Closed on Weekends, Now Closed For Good

July 15, 2014

Blog | Culture | Closed on Weekends, Now Closed For Good
Closed on Weekends, Now Closed For Good

As the adage goes, ignorance is bliss.  But, when it comes to technology, burying your head in the sand can have life-altering consequences. This story is a sad tale of what is surely more common place than we would all like to believe, and ultimately can affect every one of us.

Technology sometimes grows faster than people are able to adapt. As a developer and self-proclaimed mini-nerd, it’s implicitly part of my job to try to be aware of new technologies, apps, services, people, and places on the rise. Unfortunately, even when I think I’m up to date, or on the bleeding edge of the next “Big Thing,” I often stumble across “The Next Greatest Up-and-Coming Thing” in my newsfeed – which happens to already have millions of users and was released several months ago, possibly with an active development blog dating back yet another year. How did I miss it?!

While not necessarily bleeding edge anymore, a certain technology that has become commonplace to the majority of the tech-oriented population is Google Maps, and by association, Google Places. Combined, these two services give end-users a way to find businesses (both local and nationwide), information about locations, directions, and reviews from helpful1 fellow Googlers. Often, they act as a gateway to a business’ website.

However, whether intentional or not, the online persona for a business, if not properly maintained, can have a devastating impact on the livelihood of the business. Earlier this month, ran a feature that perfectly showcases what can happen when someone has fallen behind the technological curve.

Rene Bertagna, owner of The Serbian Crown, was forced to close his restaurant as a result of a lack of patronage.  At a glance, one might suspect that the restaurant had simply lost its appeal over the years, was poorly managed, or any other of the thousands of reasons why businesses fail.

It turns out, however, that Google Places stated that the restaurant was closed on weekends. Closing shop on the busiest days of the week might work in a densely populated location, but the Serbian Crown was off the beaten path. Admittedly, I personally would accept Google’s listing of hours of operation as fact and select a different venue rather than scour a business’s website or worse yet, reach out using the phone number2.

The article states that the owners admit to having heard of the Internet and Google, but did not actively use either. In this case, the owners of The Serbian Crown whose doors were definitely open on weekends, eventually hired an “Internet consultant” (not exactly sure what that job description entails) to resolve the matter. Unfortunately, the damage had already been done and the business failed to recover.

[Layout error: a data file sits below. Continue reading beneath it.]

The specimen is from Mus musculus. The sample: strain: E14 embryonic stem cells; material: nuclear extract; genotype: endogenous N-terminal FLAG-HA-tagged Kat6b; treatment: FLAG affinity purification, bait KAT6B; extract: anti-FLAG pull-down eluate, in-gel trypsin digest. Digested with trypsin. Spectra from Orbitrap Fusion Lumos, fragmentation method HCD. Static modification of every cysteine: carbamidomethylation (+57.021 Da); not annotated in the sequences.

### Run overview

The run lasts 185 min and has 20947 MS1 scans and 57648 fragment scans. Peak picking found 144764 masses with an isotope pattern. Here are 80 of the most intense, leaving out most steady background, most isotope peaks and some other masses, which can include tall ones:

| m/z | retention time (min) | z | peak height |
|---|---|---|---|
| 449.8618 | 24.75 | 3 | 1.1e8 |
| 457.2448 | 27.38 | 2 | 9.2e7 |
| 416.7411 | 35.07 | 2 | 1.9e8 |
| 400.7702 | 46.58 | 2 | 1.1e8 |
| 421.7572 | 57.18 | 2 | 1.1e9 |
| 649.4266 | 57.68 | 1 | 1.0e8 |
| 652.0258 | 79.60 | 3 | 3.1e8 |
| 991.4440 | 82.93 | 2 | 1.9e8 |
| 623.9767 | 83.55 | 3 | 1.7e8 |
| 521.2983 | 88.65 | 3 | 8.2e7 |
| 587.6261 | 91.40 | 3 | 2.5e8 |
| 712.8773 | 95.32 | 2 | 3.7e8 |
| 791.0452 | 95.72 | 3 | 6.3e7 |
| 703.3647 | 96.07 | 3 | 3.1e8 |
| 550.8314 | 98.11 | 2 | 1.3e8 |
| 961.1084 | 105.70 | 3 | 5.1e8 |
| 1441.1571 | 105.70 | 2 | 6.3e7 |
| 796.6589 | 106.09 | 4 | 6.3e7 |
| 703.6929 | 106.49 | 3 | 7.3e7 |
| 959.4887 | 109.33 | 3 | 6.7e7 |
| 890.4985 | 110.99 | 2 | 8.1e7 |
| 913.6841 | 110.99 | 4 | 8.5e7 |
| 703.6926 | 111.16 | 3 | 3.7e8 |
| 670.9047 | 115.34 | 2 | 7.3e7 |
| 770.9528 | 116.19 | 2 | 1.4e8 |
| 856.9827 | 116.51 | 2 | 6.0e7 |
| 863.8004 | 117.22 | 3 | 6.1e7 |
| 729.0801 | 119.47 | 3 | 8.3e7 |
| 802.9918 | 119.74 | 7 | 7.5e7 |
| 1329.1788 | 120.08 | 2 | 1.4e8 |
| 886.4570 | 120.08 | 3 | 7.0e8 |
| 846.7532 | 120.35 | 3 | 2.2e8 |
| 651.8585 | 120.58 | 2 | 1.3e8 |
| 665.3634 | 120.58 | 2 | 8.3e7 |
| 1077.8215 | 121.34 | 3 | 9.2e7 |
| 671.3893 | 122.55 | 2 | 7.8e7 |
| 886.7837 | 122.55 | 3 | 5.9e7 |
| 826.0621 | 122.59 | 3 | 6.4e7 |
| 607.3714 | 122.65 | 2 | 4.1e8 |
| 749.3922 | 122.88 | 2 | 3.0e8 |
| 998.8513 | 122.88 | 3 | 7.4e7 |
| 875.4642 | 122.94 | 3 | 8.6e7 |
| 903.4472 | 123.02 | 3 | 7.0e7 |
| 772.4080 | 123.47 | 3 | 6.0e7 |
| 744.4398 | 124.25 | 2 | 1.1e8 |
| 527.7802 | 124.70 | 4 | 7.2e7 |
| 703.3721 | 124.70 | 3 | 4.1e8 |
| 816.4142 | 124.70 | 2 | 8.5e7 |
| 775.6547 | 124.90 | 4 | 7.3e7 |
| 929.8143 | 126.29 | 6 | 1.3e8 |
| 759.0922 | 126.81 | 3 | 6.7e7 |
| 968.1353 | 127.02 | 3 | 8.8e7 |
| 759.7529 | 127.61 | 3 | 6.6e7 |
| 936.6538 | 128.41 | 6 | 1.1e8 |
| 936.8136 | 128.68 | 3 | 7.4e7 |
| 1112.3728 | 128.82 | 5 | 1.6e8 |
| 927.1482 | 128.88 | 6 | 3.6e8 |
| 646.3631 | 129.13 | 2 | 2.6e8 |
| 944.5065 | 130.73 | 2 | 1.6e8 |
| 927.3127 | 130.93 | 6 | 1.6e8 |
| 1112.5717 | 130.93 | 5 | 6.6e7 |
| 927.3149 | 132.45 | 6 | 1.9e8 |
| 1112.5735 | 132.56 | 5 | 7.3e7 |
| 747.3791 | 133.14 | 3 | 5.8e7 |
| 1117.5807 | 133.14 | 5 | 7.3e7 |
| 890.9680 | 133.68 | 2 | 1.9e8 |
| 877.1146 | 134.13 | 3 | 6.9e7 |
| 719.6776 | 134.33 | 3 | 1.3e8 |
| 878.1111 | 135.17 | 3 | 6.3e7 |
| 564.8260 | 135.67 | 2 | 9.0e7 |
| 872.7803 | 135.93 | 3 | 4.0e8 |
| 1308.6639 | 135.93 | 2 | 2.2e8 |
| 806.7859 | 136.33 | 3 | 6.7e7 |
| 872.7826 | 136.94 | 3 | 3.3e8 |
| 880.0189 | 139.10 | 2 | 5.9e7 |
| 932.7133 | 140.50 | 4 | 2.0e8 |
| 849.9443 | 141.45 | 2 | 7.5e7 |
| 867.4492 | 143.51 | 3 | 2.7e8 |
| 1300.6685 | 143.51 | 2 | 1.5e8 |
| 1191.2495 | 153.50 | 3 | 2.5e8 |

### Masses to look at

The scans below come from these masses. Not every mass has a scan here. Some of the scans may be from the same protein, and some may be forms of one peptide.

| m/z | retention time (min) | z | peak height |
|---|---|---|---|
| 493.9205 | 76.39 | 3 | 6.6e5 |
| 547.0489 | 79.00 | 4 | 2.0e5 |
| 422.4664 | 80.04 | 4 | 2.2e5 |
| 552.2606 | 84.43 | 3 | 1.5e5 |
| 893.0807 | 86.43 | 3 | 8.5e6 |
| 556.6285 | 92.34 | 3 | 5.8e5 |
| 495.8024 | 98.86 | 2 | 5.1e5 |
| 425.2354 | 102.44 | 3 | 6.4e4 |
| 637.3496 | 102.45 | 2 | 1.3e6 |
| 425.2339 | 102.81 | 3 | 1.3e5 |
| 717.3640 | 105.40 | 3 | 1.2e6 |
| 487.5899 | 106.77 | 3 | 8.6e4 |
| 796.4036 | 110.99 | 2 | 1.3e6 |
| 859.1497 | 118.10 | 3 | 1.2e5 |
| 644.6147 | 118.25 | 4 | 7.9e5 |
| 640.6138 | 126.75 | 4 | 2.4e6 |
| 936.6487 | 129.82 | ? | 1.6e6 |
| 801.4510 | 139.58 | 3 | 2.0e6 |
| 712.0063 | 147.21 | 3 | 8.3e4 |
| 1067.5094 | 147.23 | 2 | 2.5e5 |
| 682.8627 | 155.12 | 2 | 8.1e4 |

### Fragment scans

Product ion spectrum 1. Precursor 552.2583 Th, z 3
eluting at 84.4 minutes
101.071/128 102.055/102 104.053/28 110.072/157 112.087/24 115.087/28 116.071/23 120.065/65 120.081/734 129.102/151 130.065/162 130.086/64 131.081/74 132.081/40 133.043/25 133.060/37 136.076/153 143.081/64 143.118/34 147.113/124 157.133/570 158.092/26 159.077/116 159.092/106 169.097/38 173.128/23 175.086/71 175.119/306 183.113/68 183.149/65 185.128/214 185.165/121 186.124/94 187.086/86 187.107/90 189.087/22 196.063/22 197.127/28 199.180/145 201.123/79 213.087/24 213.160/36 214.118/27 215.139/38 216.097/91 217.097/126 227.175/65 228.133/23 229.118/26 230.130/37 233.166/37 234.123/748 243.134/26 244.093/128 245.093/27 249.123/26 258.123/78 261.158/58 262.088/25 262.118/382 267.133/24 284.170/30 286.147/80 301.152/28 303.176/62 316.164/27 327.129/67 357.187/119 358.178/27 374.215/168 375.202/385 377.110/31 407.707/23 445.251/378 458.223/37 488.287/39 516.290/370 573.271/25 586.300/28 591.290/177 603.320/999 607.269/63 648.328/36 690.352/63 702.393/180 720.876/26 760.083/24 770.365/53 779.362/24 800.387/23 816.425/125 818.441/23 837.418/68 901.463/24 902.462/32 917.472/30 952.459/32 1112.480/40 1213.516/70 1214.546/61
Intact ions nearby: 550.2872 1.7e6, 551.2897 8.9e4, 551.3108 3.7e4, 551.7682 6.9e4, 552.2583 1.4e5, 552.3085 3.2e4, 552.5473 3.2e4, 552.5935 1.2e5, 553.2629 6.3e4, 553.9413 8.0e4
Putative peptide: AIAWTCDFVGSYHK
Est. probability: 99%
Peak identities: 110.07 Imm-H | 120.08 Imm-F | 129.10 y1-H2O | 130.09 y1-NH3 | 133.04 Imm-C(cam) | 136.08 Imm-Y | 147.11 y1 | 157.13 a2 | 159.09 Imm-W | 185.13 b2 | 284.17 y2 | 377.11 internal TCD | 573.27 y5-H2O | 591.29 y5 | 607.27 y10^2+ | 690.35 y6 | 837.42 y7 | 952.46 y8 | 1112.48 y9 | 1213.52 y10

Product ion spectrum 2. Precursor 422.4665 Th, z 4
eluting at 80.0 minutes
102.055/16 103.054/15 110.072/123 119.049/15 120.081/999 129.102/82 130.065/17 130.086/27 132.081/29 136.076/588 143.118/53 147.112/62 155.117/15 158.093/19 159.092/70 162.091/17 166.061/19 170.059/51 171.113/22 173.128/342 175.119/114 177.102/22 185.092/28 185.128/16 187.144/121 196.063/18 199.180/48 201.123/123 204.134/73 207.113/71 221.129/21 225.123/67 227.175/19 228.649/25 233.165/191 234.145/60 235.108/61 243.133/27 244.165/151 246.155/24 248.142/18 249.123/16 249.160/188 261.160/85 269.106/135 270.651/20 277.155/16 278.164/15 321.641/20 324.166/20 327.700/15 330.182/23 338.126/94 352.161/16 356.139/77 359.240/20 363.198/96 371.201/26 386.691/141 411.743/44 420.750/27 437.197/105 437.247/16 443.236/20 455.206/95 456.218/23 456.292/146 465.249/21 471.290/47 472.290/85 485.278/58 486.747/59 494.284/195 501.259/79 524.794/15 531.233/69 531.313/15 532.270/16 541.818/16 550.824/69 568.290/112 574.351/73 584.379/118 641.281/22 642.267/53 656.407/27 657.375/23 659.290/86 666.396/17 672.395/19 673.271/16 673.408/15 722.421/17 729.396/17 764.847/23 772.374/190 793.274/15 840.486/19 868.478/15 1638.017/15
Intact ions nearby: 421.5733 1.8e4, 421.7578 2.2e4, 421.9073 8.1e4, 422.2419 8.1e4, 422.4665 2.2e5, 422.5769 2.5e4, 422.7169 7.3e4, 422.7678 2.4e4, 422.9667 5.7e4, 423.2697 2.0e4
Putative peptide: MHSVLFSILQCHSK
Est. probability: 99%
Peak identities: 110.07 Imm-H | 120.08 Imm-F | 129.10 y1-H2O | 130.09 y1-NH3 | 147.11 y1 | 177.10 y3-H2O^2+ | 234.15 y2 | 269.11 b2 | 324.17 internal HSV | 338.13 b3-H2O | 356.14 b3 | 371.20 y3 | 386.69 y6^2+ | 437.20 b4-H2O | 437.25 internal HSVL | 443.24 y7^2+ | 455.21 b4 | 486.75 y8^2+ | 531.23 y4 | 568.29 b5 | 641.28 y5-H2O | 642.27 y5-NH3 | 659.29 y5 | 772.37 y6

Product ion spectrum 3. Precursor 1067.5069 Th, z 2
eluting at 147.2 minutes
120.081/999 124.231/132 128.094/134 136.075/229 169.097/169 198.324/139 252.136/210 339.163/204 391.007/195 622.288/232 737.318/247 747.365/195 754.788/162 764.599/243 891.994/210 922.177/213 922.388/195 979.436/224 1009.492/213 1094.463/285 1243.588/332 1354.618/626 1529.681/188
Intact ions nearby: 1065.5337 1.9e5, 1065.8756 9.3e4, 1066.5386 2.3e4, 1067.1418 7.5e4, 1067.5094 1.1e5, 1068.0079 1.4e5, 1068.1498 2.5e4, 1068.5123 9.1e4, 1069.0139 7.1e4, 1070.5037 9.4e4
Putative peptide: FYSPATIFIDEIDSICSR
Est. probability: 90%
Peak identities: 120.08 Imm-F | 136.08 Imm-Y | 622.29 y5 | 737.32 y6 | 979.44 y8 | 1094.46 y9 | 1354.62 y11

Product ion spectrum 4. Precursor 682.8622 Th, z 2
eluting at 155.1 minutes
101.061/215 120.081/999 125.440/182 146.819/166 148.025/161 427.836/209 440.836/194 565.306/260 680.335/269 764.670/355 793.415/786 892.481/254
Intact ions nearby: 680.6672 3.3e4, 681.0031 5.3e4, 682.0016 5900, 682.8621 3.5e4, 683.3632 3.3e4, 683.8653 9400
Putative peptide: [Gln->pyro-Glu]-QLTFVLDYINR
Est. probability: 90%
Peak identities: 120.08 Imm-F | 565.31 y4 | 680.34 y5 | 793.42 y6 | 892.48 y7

Mr. Bertagna has opted to file a claim against Google for the failure of his business. Putting aside whether the restaurant was a victim of informational hijacking from disgruntled users or a competing entrepreneur, or whether Google should be accountable for misrepresentations on some of its services, whether paid or free, one fact is certain: the Serbian Crown was “behind the times” with regards to their online presence.

Whether it’s an overly-public Facebook account, an underutilized LinkedIn account, a misplaced Google Maps pin,  inaccurate Google Places information (as with the Serbian Crown) – your future opportunities, the success of your small business, or perhaps even your personal safety (topic for another day!) could be at risk.  You may not be able to track or  fix everything, but being informed is the best way to stay safe.

While I can sit here on my judgmental pedestal and state that the owners should have been more aware of their online presence, it would be unfair. They were simply innocent bystanders of a world that is zooming by so quickly that it left them slightly behind (or unable to keep up), something that I’m sure everyone who has a grandmother (or perhaps a mother) on Facebook can understand.

1: Most of the time. Your mileage may vary.

2: Most businesses don’t respond to text messages, sadly. Maybe that should be a thing…

Phil Azzi, Developer, GeekHive

Phil Azzi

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